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Abolish the EPA!

Yes!

Since its creation in 1974, the Environmental Protection Agency has been used as a weapon against employers, property owners, farmers and ranchers.

You can’t “reform” poison.  The only option is to abolish the EPA!

I join the thousands of grassroots supporters of Americans for a Better Economy (BetterEconomy.org) in calling on my Representative and both Senators in co-sponsoring and voting for legislation abolishing the EPA!

Committees Request Details on EPA and DOJ’s Rollback of ‘Sue and Settle’ Policy

House Energy and Commerce Committee Chairman Greg Walden (R-OR), House Judiciary Committee Chairman Bob Goodlatte (R-VA), Oversight and Investigations Subcommittee Chairman Tim Murphy (R-PA), Regulatory Reform, Commercial and Antitrust Law Subcommittee Chairman Tom Marino (R-PA), and Environment Subcommittee Chairman John Shimkus (R-IL), June 29 sent a letter to Attorney General Jeff Sessions and Environmental Protection Agency (EPA) Administrator Scott Pruitt.

Following reports of a recent EPA reform directive, the members request a staff briefing and written guidelines from the Department of Justice (DOJ) and EPA regarding Administrator Pruitt’s reported repudiation of the Obama administration’s favored practice of ‘sue and settle’ agreements, which committed the agency to undertake new rulemakings.

The members write, “During the previous administration, EPA entered numerous settlements or consent decrees, a practice known as ‘sue and settle,’ committing the agency to undertake significant new rulemakings subject to timelines or schedules. This process too often circumvents legitimate oversight by Congress and the Office of Management and Budget’s Office of Information and Regulatory Affairs.”

Citing recent media reports that Administrator Pruitt plans on rolling back the sue and settle policy, the members continued, “We appreciate this change in policy, hope that Attorney General Sessions shares Administrator Pruitt’s views, and urge EPA and the Justice Department to develop conforming written guidelines as soon as possible. To assist us in understanding the scope of the recent directive, we request that EPA and DOJ staff provide Committee staff with a briefing on the matter.”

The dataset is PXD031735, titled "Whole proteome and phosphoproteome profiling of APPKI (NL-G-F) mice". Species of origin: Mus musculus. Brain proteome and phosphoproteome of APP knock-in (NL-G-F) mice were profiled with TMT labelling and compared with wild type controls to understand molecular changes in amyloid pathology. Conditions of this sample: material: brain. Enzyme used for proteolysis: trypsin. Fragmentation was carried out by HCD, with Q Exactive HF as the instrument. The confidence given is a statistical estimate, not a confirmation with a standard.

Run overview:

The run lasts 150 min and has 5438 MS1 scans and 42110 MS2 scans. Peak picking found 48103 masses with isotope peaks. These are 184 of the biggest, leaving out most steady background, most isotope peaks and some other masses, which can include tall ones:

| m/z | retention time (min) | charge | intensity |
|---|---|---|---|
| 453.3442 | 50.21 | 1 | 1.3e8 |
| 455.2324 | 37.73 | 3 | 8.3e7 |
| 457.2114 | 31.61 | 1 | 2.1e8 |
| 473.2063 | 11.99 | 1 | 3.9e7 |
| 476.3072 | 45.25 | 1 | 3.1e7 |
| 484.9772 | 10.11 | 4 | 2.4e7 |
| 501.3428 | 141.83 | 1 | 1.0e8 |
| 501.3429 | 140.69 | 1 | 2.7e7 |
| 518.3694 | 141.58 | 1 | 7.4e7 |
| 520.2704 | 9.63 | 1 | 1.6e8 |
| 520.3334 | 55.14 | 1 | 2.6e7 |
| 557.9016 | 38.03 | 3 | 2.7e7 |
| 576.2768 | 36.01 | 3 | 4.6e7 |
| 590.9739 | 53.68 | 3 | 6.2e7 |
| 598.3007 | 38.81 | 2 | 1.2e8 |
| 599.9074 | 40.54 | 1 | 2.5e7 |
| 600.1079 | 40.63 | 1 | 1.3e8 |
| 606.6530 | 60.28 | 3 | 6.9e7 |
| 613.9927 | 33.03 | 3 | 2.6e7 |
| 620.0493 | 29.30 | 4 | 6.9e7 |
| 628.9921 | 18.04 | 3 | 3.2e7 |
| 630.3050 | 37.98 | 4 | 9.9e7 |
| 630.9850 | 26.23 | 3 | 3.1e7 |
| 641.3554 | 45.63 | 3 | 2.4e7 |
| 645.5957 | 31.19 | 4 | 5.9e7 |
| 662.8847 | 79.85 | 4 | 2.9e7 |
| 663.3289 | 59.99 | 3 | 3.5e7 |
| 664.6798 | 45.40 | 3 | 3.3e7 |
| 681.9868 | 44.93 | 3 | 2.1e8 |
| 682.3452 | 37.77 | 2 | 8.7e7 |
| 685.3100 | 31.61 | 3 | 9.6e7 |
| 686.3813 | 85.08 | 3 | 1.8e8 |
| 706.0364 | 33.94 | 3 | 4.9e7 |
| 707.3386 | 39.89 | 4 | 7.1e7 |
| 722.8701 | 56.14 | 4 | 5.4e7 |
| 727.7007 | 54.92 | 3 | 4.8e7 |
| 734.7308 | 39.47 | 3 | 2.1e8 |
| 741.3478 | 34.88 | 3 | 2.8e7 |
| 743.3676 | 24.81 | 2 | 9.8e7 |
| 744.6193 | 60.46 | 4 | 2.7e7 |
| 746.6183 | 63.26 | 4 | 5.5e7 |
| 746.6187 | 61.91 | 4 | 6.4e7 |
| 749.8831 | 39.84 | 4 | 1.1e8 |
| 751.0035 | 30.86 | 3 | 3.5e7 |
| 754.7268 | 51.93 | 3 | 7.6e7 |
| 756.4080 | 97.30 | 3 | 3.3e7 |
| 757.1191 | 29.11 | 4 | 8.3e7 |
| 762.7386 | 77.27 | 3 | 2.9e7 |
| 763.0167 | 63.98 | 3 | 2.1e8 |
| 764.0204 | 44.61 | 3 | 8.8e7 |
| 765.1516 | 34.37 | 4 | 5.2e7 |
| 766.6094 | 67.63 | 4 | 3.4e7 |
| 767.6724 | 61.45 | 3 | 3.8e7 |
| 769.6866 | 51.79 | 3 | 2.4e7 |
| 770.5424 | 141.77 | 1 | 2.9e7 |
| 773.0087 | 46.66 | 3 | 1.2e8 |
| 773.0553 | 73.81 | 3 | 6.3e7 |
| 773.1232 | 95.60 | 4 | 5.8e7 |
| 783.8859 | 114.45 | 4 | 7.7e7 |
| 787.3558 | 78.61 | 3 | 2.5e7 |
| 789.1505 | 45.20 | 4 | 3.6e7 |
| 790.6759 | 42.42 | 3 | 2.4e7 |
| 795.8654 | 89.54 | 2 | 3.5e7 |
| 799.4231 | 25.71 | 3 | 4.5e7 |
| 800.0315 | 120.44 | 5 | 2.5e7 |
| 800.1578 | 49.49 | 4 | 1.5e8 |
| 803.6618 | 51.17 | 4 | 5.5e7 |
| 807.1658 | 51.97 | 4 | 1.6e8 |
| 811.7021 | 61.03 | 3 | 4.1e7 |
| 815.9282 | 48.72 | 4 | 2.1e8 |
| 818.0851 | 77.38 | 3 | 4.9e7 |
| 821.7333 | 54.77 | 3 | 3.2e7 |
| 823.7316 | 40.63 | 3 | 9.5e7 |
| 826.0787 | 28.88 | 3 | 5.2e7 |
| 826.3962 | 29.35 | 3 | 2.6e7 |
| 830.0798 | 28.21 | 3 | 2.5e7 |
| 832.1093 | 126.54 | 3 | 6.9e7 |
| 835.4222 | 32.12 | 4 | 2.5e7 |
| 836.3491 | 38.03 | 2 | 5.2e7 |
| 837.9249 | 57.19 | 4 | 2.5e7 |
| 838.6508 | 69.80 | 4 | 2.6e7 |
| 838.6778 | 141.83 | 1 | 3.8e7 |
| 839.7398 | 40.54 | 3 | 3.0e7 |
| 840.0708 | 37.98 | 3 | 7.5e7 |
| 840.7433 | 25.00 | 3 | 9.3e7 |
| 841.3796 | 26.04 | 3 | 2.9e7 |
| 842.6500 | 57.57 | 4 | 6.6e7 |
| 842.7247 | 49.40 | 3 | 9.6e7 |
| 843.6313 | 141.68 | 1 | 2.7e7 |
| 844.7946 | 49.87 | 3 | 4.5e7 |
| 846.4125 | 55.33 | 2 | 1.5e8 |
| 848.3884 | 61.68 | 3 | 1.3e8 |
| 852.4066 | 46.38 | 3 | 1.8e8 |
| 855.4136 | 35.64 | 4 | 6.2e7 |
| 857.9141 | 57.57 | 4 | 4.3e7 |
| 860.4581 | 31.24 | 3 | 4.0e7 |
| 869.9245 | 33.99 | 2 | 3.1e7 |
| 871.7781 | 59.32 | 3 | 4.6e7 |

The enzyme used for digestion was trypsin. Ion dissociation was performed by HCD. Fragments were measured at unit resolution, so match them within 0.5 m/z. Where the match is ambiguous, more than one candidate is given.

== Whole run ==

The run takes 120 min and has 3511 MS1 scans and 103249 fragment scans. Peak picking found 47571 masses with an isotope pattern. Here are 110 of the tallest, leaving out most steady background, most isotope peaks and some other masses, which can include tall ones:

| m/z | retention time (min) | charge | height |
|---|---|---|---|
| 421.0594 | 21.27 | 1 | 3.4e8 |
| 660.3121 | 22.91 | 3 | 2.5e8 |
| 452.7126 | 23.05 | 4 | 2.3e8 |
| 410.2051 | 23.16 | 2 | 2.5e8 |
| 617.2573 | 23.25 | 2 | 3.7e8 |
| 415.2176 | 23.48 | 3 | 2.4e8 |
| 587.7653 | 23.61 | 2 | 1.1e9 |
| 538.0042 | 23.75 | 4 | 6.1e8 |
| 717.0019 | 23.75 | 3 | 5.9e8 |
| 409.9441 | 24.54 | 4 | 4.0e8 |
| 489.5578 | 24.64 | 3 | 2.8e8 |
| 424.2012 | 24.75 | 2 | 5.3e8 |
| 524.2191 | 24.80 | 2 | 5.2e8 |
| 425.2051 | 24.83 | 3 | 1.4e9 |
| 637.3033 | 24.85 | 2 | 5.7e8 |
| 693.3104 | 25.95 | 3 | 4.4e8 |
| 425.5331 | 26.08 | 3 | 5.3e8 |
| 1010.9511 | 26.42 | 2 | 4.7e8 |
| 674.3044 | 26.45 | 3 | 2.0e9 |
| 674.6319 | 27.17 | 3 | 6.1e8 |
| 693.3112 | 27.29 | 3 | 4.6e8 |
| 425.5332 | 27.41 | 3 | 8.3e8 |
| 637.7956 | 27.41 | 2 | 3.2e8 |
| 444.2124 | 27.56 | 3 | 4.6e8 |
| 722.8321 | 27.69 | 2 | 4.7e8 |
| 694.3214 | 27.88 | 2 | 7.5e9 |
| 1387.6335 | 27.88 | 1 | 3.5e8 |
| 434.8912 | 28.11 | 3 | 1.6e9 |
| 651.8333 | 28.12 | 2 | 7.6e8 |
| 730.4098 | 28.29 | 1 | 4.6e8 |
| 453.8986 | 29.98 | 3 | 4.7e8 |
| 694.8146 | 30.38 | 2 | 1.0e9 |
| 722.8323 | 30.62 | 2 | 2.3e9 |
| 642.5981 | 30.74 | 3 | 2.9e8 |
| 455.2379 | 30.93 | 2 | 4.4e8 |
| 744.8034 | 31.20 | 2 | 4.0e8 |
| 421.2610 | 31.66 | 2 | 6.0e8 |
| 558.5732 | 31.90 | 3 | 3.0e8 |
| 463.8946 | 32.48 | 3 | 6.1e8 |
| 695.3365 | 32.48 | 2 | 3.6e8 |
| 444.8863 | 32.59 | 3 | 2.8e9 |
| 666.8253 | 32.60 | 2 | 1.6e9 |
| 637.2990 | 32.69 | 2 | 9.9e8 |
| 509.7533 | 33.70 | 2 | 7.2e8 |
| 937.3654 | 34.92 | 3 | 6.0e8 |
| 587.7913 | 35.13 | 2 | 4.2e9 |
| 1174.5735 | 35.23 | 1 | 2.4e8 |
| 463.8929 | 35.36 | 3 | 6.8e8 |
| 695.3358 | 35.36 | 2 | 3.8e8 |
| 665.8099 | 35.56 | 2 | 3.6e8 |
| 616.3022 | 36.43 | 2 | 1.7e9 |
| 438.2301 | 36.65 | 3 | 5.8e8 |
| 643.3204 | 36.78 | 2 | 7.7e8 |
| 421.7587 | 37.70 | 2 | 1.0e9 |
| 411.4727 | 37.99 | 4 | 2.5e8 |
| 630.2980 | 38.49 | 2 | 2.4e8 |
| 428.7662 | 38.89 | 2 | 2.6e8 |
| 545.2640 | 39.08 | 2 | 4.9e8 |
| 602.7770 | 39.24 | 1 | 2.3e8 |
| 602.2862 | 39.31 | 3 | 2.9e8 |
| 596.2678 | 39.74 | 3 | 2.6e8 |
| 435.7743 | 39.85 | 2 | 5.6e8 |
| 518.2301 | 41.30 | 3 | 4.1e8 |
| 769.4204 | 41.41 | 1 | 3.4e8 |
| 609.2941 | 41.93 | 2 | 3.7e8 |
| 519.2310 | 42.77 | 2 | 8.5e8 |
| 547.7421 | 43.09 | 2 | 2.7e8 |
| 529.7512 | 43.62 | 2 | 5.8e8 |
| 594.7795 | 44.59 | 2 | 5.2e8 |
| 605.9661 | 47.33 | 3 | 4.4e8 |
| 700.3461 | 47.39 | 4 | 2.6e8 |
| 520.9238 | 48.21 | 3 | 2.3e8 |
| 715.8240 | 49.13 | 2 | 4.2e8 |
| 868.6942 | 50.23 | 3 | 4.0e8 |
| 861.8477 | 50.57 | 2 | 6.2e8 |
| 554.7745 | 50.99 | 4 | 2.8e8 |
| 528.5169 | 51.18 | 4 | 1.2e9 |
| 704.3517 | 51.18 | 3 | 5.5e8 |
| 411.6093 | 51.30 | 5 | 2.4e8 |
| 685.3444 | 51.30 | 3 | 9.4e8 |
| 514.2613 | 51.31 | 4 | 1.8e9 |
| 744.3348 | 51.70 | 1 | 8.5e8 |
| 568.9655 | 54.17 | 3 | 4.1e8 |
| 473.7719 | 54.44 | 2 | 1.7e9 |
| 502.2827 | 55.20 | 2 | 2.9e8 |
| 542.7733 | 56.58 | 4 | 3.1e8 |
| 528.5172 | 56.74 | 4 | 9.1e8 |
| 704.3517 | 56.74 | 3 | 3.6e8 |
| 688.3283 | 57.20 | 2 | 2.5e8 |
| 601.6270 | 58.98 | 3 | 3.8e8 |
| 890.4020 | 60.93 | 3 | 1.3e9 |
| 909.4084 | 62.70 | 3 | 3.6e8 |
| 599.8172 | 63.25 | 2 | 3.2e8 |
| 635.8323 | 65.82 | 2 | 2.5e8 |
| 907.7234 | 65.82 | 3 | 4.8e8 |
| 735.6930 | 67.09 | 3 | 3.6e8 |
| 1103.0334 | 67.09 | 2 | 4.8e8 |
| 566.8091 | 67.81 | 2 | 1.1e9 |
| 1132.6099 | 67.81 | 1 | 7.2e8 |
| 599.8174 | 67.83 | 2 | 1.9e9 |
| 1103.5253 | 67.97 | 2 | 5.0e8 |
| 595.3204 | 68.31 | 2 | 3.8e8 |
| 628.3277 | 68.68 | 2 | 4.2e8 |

To view the letter, click HERE.

Grizzly Delisting Process Emblematic of Need for ESA Reform

The U.S. Fish and Wildlife Service (FWS) June 22 announced grizzly bears in the Greater Yellowstone Ecosystem will be delisted from the endangered species list. Chairman Rob Bishop (R-UT) issued the following statement:

“I commend this Administration and the Department of the Interior for delisting the grizzly bear even though it  should have been done years ago. States are far more capable of managing the grizzly population than the federal government. The time it took to get this delisting is the latest evidence that reform of ESA is sorely needed. Recovery and delisting — and responsible state management that will prevent listings in the first place — must be the goals of ESA, not lifetime sentences on the endangered list fraught with frivolous litigation.”

Background:

Grizzly bears are currently listed as “threatened” under the Endangered Species Act (ESA). Delisting the species will allow states the ability to manage populations within their borders.

The grizzly bear population was originally delisted in 2007, but relisted in 20009 following litigation. In 2016, FWS proposed to delist the grizzly bear population as former Interior Secretary Ken Salazar deemed the population “unquestionably recovered” in 2012. The population has remained either steady or increasing for close to a decade.

Committee Passes Bill to Protect Water Rights

The House Committee on Natural Resources June 27 advanced H.R. 2939, the “Water Rights Protection Act of 2017.” Introduced by Rep. Scott Tipton (R-CO), the bill protects privately held water rights from federal overreach.  

“In recent years, we have seen federal agencies ignore the concept of private property rights and the tradition of deferring to state water law in an attempt to federalize water resources and pave the way for unilateral mandates,” Rep. Tipton said. “Western water users agree that we can’t let this happen, and I am glad that my colleagues on both sides of the aisle showed their support today for the Water Rights Protection Act, which will preserve the rights of all water users and provide certainty that the federal government cannot take their rights in the future.”

Background:

H.R. 2939 prohibits the Departments of the Interior and Agriculture from requiring private entities to relinquish their water rights to the federal government as a permit condition to continue operating on federal lands – an abuse of power with which Western states have been repeatedly threatened.

Click here for more information.

This Bill Improves Transparency, Management of Federal Land Ownership